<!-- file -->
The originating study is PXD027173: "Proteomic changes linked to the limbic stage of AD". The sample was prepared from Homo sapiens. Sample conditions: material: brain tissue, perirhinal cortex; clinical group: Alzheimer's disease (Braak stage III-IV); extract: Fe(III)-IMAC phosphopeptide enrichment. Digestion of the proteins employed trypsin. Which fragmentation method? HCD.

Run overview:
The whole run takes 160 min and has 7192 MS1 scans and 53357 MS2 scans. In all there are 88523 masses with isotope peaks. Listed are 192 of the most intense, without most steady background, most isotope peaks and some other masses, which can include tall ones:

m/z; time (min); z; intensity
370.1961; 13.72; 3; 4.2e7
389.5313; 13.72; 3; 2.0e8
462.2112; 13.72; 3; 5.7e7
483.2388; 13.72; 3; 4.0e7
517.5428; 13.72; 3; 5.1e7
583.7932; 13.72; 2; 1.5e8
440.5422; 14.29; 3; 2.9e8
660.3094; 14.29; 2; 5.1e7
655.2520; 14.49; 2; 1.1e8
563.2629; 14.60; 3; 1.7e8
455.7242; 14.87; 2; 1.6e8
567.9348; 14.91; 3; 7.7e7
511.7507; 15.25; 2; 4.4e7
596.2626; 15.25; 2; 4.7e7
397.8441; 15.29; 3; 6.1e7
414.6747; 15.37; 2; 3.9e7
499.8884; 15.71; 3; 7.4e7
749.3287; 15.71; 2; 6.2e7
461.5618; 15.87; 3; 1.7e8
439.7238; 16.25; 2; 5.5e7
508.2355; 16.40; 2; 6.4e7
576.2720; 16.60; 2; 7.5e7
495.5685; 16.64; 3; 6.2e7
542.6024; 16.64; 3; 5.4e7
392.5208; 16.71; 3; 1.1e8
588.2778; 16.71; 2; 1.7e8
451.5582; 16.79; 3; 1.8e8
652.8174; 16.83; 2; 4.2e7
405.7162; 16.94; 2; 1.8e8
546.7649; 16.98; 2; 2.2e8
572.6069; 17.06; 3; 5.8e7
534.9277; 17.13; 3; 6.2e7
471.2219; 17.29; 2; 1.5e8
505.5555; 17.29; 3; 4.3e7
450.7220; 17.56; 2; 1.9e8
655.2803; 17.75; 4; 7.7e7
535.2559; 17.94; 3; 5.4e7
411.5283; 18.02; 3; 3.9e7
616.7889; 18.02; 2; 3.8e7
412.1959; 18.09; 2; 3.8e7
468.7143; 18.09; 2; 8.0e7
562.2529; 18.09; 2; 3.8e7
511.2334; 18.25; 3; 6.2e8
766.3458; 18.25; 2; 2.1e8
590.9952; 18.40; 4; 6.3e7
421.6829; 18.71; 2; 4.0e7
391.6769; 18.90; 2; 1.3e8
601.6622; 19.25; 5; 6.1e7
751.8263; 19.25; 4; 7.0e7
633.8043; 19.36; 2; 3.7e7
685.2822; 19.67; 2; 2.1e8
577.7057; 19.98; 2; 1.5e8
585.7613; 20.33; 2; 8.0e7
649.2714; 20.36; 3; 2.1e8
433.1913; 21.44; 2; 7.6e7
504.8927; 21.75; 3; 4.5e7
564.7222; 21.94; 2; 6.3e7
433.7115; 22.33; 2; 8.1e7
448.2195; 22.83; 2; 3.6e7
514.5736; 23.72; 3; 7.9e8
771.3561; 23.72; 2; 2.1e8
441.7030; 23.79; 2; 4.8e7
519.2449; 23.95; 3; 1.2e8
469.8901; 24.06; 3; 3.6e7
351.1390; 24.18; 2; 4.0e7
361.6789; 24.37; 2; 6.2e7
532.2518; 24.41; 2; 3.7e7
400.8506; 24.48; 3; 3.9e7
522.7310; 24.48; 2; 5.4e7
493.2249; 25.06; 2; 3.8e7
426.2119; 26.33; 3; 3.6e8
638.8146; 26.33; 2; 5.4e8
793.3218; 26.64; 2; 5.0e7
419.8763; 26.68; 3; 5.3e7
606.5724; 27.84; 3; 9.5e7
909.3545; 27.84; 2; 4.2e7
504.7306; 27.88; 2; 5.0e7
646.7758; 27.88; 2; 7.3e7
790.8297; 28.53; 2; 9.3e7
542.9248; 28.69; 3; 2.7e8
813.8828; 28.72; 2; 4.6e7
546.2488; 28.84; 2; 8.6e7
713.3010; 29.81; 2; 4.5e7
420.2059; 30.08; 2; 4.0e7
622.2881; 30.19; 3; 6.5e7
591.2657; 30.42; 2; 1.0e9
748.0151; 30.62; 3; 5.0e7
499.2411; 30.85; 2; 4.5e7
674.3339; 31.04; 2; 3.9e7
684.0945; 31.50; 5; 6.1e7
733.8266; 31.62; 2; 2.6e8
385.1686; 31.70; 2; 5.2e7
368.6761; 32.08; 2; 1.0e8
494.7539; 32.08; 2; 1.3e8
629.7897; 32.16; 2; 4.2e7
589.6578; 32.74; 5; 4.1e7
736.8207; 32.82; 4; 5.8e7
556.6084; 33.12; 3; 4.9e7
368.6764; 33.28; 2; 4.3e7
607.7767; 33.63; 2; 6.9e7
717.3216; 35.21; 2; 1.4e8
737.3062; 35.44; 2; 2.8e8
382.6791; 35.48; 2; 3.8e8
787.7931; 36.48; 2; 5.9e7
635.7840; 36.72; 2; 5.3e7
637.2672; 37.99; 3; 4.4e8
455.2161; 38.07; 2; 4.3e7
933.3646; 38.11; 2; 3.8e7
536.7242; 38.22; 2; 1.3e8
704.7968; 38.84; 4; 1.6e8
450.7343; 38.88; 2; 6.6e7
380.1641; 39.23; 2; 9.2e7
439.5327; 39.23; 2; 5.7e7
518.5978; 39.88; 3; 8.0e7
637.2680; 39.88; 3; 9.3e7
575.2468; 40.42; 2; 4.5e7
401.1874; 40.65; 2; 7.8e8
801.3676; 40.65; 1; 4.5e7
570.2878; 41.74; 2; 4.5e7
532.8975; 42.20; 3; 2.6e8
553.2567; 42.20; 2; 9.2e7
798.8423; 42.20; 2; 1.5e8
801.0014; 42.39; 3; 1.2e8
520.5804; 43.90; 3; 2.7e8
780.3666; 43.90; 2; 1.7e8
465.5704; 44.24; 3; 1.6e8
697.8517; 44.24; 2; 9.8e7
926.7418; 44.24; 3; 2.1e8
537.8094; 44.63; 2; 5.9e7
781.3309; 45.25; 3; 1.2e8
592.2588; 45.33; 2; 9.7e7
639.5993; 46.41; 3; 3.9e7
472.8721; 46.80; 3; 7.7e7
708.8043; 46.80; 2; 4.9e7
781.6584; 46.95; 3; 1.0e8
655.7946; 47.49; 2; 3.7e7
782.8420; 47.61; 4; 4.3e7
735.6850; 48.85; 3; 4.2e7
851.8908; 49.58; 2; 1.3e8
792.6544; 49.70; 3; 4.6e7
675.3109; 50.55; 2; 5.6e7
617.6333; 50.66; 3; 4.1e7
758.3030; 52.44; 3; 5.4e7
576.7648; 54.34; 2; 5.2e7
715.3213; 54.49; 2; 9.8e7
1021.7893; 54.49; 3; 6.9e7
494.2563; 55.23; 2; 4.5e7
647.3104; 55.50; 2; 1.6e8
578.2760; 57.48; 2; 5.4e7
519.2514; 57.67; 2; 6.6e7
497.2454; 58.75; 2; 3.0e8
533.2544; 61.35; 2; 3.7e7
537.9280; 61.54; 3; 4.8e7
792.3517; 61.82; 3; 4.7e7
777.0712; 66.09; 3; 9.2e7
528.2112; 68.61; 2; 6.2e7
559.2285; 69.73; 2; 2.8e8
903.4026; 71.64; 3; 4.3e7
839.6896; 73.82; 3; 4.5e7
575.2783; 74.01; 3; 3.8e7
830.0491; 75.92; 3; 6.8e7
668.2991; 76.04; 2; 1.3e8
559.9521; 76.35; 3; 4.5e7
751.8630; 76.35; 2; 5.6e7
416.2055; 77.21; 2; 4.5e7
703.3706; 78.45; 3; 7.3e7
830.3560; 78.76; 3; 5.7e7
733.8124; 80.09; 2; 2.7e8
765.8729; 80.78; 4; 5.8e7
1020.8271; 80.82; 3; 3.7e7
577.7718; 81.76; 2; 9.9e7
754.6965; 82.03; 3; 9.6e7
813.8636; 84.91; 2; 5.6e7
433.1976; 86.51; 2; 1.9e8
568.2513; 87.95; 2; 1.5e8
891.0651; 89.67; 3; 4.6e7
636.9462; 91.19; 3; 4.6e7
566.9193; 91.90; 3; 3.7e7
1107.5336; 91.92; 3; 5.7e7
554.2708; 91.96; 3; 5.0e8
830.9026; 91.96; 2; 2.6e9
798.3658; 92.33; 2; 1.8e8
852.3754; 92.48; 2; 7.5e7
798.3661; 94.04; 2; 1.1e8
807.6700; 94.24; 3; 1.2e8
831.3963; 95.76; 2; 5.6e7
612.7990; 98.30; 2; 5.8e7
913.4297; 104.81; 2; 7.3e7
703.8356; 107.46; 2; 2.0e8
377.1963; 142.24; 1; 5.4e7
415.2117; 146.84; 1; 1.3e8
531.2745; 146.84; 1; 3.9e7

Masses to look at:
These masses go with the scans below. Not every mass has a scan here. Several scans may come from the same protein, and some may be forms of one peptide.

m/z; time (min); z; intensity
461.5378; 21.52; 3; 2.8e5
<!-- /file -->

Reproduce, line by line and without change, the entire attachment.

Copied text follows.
The originating study is PXD027173: "Proteomic changes linked to the limbic stage of AD". The sample was prepared from Homo sapiens. Sample conditions: material: brain tissue, perirhinal cortex; clinical group: Alzheimer's disease (Braak stage III-IV); extract: Fe(III)-IMAC phosphopeptide enrichment. Digestion of the proteins employed trypsin. Which fragmentation method? HCD.

Run overview:
The whole run takes 160 min and has 7192 MS1 scans and 53357 MS2 scans. In all there are 88523 masses with isotope peaks. Listed are 192 of the most intense, without most steady background, most isotope peaks and some other masses, which can include tall ones:

m/z; time (min); z; intensity
370.1961; 13.72; 3; 4.2e7
389.5313; 13.72; 3; 2.0e8
462.2112; 13.72; 3; 5.7e7
483.2388; 13.72; 3; 4.0e7
517.5428; 13.72; 3; 5.1e7
583.7932; 13.72; 2; 1.5e8
440.5422; 14.29; 3; 2.9e8
660.3094; 14.29; 2; 5.1e7
655.2520; 14.49; 2; 1.1e8
563.2629; 14.60; 3; 1.7e8
455.7242; 14.87; 2; 1.6e8
567.9348; 14.91; 3; 7.7e7
511.7507; 15.25; 2; 4.4e7
596.2626; 15.25; 2; 4.7e7
397.8441; 15.29; 3; 6.1e7
414.6747; 15.37; 2; 3.9e7
499.8884; 15.71; 3; 7.4e7
749.3287; 15.71; 2; 6.2e7
461.5618; 15.87; 3; 1.7e8
439.7238; 16.25; 2; 5.5e7
508.2355; 16.40; 2; 6.4e7
576.2720; 16.60; 2; 7.5e7
495.5685; 16.64; 3; 6.2e7
542.6024; 16.64; 3; 5.4e7
392.5208; 16.71; 3; 1.1e8
588.2778; 16.71; 2; 1.7e8
451.5582; 16.79; 3; 1.8e8
652.8174; 16.83; 2; 4.2e7
405.7162; 16.94; 2; 1.8e8
546.7649; 16.98; 2; 2.2e8
572.6069; 17.06; 3; 5.8e7
534.9277; 17.13; 3; 6.2e7
471.2219; 17.29; 2; 1.5e8
505.5555; 17.29; 3; 4.3e7
450.7220; 17.56; 2; 1.9e8
655.2803; 17.75; 4; 7.7e7
535.2559; 17.94; 3; 5.4e7
411.5283; 18.02; 3; 3.9e7
616.7889; 18.02; 2; 3.8e7
412.1959; 18.09; 2; 3.8e7
468.7143; 18.09; 2; 8.0e7
562.2529; 18.09; 2; 3.8e7
511.2334; 18.25; 3; 6.2e8
766.3458; 18.25; 2; 2.1e8
590.9952; 18.40; 4; 6.3e7
421.6829; 18.71; 2; 4.0e7
391.6769; 18.90; 2; 1.3e8
601.6622; 19.25; 5; 6.1e7
751.8263; 19.25; 4; 7.0e7
633.8043; 19.36; 2; 3.7e7
685.2822; 19.67; 2; 2.1e8
577.7057; 19.98; 2; 1.5e8
585.7613; 20.33; 2; 8.0e7
649.2714; 20.36; 3; 2.1e8
433.1913; 21.44; 2; 7.6e7
504.8927; 21.75; 3; 4.5e7
564.7222; 21.94; 2; 6.3e7
433.7115; 22.33; 2; 8.1e7
448.2195; 22.83; 2; 3.6e7
514.5736; 23.72; 3; 7.9e8
771.3561; 23.72; 2; 2.1e8
441.7030; 23.79; 2; 4.8e7
519.2449; 23.95; 3; 1.2e8
469.8901; 24.06; 3; 3.6e7
351.1390; 24.18; 2; 4.0e7
361.6789; 24.37; 2; 6.2e7
532.2518; 24.41; 2; 3.7e7
400.8506; 24.48; 3; 3.9e7
522.7310; 24.48; 2; 5.4e7
493.2249; 25.06; 2; 3.8e7
426.2119; 26.33; 3; 3.6e8
638.8146; 26.33; 2; 5.4e8
793.3218; 26.64; 2; 5.0e7
419.8763; 26.68; 3; 5.3e7
606.5724; 27.84; 3; 9.5e7
909.3545; 27.84; 2; 4.2e7
504.7306; 27.88; 2; 5.0e7
646.7758; 27.88; 2; 7.3e7
790.8297; 28.53; 2; 9.3e7
542.9248; 28.69; 3; 2.7e8
813.8828; 28.72; 2; 4.6e7
546.2488; 28.84; 2; 8.6e7
713.3010; 29.81; 2; 4.5e7
420.2059; 30.08; 2; 4.0e7
622.2881; 30.19; 3; 6.5e7
591.2657; 30.42; 2; 1.0e9
748.0151; 30.62; 3; 5.0e7
499.2411; 30.85; 2; 4.5e7
674.3339; 31.04; 2; 3.9e7
684.0945; 31.50; 5; 6.1e7
733.8266; 31.62; 2; 2.6e8
385.1686; 31.70; 2; 5.2e7
368.6761; 32.08; 2; 1.0e8
494.7539; 32.08; 2; 1.3e8
629.7897; 32.16; 2; 4.2e7
589.6578; 32.74; 5; 4.1e7
736.8207; 32.82; 4; 5.8e7
556.6084; 33.12; 3; 4.9e7
368.6764; 33.28; 2; 4.3e7
607.7767; 33.63; 2; 6.9e7
717.3216; 35.21; 2; 1.4e8
737.3062; 35.44; 2; 2.8e8
382.6791; 35.48; 2; 3.8e8
787.7931; 36.48; 2; 5.9e7
635.7840; 36.72; 2; 5.3e7
637.2672; 37.99; 3; 4.4e8
455.2161; 38.07; 2; 4.3e7
933.3646; 38.11; 2; 3.8e7
536.7242; 38.22; 2; 1.3e8
704.7968; 38.84; 4; 1.6e8
450.7343; 38.88; 2; 6.6e7
380.1641; 39.23; 2; 9.2e7
439.5327; 39.23; 2; 5.7e7
518.5978; 39.88; 3; 8.0e7
637.2680; 39.88; 3; 9.3e7
575.2468; 40.42; 2; 4.5e7
401.1874; 40.65; 2; 7.8e8
801.3676; 40.65; 1; 4.5e7
570.2878; 41.74; 2; 4.5e7
532.8975; 42.20; 3; 2.6e8
553.2567; 42.20; 2; 9.2e7
798.8423; 42.20; 2; 1.5e8
801.0014; 42.39; 3; 1.2e8
520.5804; 43.90; 3; 2.7e8
780.3666; 43.90; 2; 1.7e8
465.5704; 44.24; 3; 1.6e8
697.8517; 44.24; 2; 9.8e7
926.7418; 44.24; 3; 2.1e8
537.8094; 44.63; 2; 5.9e7
781.3309; 45.25; 3; 1.2e8
592.2588; 45.33; 2; 9.7e7
639.5993; 46.41; 3; 3.9e7
472.8721; 46.80; 3; 7.7e7
708.8043; 46.80; 2; 4.9e7
781.6584; 46.95; 3; 1.0e8
655.7946; 47.49; 2; 3.7e7
782.8420; 47.61; 4; 4.3e7
735.6850; 48.85; 3; 4.2e7
851.8908; 49.58; 2; 1.3e8
792.6544; 49.70; 3; 4.6e7
675.3109; 50.55; 2; 5.6e7
617.6333; 50.66; 3; 4.1e7
758.3030; 52.44; 3; 5.4e7
576.7648; 54.34; 2; 5.2e7
715.3213; 54.49; 2; 9.8e7
1021.7893; 54.49; 3; 6.9e7
494.2563; 55.23; 2; 4.5e7
647.3104; 55.50; 2; 1.6e8
578.2760; 57.48; 2; 5.4e7
519.2514; 57.67; 2; 6.6e7
497.2454; 58.75; 2; 3.0e8
533.2544; 61.35; 2; 3.7e7
537.9280; 61.54; 3; 4.8e7
792.3517; 61.82; 3; 4.7e7
777.0712; 66.09; 3; 9.2e7
528.2112; 68.61; 2; 6.2e7
559.2285; 69.73; 2; 2.8e8
903.4026; 71.64; 3; 4.3e7
839.6896; 73.82; 3; 4.5e7
575.2783; 74.01; 3; 3.8e7
830.0491; 75.92; 3; 6.8e7
668.2991; 76.04; 2; 1.3e8
559.9521; 76.35; 3; 4.5e7
751.8630; 76.35; 2; 5.6e7
416.2055; 77.21; 2; 4.5e7
703.3706; 78.45; 3; 7.3e7
830.3560; 78.76; 3; 5.7e7
733.8124; 80.09; 2; 2.7e8
765.8729; 80.78; 4; 5.8e7
1020.8271; 80.82; 3; 3.7e7
577.7718; 81.76; 2; 9.9e7
754.6965; 82.03; 3; 9.6e7
813.8636; 84.91; 2; 5.6e7
433.1976; 86.51; 2; 1.9e8
568.2513; 87.95; 2; 1.5e8
891.0651; 89.67; 3; 4.6e7
636.9462; 91.19; 3; 4.6e7
566.9193; 91.90; 3; 3.7e7
1107.5336; 91.92; 3; 5.7e7
554.2708; 91.96; 3; 5.0e8
830.9026; 91.96; 2; 2.6e9
798.3658; 92.33; 2; 1.8e8
852.3754; 92.48; 2; 7.5e7
798.3661; 94.04; 2; 1.1e8
807.6700; 94.24; 3; 1.2e8
831.3963; 95.76; 2; 5.6e7
612.7990; 98.30; 2; 5.8e7
913.4297; 104.81; 2; 7.3e7
703.8356; 107.46; 2; 2.0e8
377.1963; 142.24; 1; 5.4e7
415.2117; 146.84; 1; 1.3e8
531.2745; 146.84; 1; 3.9e7

Masses to look at:
These masses go with the scans below. Not every mass has a scan here. Several scans may come from the same protein, and some may be forms of one peptide.

m/z; time (min); z; intensity
461.5378; 21.52; 3; 2.8e5